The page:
This Steven Spielberg treatment of the 16th President of the United States will undoubtedly be shown in every high school history class from now on. Spielberg and long-time collaborators cinematographer Janusz Kaminski and composer John Williams go for realism over entertainment, giving Lincoln the Spielberg treatment of style that is slightly just over an already substantially supported substance. Meaning it’s a very good look at an important moment in Lincoln’s presidency but that style of deep focus and sepia-toned warm lighting wins it over.
The Story: Lincoln, played by Oscar winning actor Daniel Day-Lewis is hell-bent on getting his emancipation proclamation passed as an amendment to the U.S. Constitution.
The Goods: We get to see Lincoln’s political workings as he tries to garner votes for this amendment. There is great conflict in the opposition who are okay to allow the South to continue slavery. Lincoln hires some lobbyists who provide awesome comedic relief, one played by James Spader; their main job is to persuade the opposition to vote in favor of the amendment.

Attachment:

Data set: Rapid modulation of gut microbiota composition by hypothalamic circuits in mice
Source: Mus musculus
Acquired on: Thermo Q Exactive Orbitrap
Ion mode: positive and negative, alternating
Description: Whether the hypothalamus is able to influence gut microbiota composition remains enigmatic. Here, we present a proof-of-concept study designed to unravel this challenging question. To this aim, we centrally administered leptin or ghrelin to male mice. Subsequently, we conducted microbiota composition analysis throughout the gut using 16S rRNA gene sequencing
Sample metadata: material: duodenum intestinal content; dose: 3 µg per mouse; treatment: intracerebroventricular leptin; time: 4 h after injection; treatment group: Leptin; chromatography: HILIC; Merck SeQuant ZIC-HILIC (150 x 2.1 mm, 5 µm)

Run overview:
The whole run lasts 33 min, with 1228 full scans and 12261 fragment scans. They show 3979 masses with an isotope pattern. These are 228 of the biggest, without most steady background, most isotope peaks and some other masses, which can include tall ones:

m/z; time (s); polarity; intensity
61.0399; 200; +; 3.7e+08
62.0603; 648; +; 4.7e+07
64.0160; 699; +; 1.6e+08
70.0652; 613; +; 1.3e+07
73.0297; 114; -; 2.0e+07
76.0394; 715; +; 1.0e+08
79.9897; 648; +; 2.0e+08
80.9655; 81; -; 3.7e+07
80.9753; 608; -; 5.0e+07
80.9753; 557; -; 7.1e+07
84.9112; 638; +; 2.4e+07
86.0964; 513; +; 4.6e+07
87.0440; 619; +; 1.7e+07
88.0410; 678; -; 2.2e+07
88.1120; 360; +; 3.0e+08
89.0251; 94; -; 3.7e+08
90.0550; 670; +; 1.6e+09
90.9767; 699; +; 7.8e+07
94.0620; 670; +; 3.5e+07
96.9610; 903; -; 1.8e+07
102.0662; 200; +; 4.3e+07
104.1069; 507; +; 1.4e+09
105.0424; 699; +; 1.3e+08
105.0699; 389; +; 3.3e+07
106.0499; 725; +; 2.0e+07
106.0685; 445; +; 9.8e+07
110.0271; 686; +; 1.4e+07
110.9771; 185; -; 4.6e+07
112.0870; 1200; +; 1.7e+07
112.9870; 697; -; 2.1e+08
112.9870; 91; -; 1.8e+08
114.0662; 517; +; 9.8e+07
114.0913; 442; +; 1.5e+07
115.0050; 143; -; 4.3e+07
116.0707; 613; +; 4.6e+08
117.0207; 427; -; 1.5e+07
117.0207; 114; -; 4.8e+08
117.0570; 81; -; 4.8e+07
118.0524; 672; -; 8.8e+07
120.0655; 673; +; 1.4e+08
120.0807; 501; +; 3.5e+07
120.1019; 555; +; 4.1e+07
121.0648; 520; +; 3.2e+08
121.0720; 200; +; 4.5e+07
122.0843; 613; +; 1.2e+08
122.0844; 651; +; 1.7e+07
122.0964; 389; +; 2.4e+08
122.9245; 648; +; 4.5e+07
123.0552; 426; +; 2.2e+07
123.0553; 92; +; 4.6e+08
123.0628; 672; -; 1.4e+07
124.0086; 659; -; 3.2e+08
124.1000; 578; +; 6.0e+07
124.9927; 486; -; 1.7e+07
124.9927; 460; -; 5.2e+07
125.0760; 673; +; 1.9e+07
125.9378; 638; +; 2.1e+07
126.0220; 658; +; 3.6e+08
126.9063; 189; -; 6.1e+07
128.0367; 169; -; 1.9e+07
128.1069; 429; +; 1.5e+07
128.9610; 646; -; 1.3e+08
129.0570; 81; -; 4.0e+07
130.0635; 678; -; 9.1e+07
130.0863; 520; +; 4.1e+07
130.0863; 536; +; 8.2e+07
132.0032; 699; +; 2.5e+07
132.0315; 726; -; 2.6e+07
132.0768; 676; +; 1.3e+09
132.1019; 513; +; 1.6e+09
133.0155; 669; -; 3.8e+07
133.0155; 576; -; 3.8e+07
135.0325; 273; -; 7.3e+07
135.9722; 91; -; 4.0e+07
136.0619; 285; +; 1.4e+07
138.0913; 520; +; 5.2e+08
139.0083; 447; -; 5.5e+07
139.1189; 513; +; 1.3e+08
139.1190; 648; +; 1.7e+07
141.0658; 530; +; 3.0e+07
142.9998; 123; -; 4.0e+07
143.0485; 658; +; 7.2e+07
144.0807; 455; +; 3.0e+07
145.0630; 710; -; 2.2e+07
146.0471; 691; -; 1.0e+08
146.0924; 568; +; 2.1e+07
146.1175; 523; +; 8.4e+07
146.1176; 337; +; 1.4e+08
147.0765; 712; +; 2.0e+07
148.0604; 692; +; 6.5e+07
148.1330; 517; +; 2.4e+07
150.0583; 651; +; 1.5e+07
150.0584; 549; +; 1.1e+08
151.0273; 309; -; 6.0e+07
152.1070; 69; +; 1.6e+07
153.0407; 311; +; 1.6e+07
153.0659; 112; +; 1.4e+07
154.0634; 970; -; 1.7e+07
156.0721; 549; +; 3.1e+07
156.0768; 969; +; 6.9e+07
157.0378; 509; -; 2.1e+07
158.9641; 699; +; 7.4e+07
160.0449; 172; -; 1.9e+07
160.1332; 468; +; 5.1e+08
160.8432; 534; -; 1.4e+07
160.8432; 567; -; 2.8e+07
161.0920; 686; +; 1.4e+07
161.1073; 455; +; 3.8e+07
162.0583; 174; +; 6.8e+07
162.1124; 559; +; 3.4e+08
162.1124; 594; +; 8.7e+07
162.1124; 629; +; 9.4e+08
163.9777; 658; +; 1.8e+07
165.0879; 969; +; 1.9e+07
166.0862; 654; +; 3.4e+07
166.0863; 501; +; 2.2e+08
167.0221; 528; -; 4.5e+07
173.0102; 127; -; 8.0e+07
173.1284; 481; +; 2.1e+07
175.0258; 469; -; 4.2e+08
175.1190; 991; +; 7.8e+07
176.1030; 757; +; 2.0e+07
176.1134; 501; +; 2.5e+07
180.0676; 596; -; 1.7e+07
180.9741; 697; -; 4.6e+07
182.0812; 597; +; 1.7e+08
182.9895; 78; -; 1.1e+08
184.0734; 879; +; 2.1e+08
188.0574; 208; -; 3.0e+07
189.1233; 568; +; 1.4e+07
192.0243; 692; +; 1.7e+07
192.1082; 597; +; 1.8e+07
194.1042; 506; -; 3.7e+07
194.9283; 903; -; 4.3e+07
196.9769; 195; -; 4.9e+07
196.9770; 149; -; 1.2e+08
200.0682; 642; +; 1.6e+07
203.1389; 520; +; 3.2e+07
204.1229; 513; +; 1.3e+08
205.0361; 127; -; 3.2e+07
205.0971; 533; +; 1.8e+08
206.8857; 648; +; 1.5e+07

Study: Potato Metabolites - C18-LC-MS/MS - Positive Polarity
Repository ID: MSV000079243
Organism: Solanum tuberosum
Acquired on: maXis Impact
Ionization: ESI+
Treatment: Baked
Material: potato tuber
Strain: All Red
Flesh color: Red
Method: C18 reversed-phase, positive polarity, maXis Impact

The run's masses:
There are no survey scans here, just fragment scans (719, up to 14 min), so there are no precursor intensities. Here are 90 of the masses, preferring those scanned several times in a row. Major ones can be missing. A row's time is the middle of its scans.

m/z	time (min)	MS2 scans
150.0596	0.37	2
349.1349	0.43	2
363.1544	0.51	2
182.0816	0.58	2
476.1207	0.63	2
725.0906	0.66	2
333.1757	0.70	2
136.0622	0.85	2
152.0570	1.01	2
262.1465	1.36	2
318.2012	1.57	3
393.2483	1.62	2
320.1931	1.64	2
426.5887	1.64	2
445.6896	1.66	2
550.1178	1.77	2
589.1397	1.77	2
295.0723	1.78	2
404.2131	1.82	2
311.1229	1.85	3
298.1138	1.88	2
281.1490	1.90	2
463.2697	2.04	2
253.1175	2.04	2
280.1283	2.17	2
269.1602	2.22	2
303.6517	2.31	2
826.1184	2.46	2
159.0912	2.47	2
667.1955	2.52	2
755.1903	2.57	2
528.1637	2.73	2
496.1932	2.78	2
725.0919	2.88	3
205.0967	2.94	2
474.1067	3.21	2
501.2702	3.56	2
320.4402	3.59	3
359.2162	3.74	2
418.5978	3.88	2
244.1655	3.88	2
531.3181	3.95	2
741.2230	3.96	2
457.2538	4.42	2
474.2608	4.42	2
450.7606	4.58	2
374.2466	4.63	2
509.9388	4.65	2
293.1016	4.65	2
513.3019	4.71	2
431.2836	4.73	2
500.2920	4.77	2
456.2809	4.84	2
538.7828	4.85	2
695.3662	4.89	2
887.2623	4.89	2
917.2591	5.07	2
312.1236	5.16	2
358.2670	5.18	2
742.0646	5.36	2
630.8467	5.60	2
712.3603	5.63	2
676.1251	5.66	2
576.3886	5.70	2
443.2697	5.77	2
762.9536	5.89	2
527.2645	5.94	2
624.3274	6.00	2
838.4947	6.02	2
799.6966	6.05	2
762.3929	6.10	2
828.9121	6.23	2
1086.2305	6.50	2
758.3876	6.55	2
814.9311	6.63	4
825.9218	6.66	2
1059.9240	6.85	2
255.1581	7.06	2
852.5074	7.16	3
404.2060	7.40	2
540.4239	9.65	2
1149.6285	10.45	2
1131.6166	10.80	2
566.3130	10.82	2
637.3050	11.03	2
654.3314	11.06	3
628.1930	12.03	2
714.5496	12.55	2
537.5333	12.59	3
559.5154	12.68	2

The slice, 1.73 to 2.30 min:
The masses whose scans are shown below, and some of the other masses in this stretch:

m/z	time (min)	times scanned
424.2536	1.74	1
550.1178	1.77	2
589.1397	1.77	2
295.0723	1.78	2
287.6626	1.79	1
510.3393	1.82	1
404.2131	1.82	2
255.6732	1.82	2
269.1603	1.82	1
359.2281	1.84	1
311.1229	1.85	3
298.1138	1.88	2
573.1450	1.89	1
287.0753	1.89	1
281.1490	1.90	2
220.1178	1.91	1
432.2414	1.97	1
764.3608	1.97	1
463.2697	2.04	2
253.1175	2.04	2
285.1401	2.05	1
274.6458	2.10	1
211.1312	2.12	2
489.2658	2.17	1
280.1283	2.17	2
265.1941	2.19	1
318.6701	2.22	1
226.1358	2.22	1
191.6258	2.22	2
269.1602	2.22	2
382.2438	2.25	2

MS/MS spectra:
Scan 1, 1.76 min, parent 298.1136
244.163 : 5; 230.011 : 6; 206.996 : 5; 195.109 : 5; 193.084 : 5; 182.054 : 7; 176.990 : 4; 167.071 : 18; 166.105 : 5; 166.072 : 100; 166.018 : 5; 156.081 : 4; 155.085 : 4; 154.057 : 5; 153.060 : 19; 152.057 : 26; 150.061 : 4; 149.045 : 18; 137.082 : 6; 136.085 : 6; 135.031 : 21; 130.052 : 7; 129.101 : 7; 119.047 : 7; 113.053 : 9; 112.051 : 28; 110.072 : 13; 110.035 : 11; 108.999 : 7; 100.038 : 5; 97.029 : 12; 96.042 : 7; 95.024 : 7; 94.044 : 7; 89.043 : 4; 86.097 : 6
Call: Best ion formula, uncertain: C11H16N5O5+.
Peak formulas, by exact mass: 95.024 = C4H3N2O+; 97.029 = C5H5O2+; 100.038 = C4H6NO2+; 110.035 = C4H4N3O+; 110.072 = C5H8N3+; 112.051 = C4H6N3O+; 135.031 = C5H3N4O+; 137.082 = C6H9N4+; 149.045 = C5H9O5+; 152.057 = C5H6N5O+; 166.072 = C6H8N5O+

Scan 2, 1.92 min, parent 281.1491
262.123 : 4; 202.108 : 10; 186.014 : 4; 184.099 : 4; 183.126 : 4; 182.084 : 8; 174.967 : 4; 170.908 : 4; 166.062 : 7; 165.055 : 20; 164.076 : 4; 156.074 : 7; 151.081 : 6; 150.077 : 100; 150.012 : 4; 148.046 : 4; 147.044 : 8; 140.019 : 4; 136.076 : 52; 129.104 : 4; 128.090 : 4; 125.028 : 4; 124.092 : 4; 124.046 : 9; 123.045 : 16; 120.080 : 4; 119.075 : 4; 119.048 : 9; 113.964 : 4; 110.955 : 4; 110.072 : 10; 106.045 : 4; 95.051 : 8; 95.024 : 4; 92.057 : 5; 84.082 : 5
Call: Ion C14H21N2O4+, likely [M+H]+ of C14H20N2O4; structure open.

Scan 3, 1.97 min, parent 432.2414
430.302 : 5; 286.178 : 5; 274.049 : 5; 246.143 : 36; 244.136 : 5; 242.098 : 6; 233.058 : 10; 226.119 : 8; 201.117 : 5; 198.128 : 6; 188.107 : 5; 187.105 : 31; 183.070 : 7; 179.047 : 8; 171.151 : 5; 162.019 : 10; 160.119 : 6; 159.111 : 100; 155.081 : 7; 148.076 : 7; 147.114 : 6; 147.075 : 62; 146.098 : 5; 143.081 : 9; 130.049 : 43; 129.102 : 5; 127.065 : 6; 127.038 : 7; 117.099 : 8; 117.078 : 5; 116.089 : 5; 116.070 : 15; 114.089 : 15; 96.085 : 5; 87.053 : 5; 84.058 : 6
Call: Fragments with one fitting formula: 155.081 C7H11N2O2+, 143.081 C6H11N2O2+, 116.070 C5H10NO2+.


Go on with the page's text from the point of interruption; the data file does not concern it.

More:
The Flaws: It’s all very well done as you would expect from Spielberg, and the cinematography is stunning. The performances by Day-Lewis and Sally Field as Lincoln’s wife Mary Todd are more than convincing. But the film is not that entertaining, unless of course you’re entertained by Kaminski’s photography. The opening of the film hints at a Saving Private Ryan (1999) treatment of the Civil War but doesn’t go any further than examples of that war’s loss of total American lives. It’s a feel-good movie, with a good cause, a good ending but very little visual action. Be prepared for important conversation, and Lincoln’s long-winded stories, instead.
The Call: Spend the ten. This filmmaking at its finest—classic in a John Ford sense, like John Ford’s Young Mr. Lincoln (1939), which continues what Spielberg does in War Horse (2011) which is spare no expense with filmmaking prowess—and it’s actually a bit more witty and smart dialogue-wise than most of Spielberg’s films. Also stars Joseph Gordon-Levitt, Hal Holbrook, David Strathairn and Tommy Lee Jones.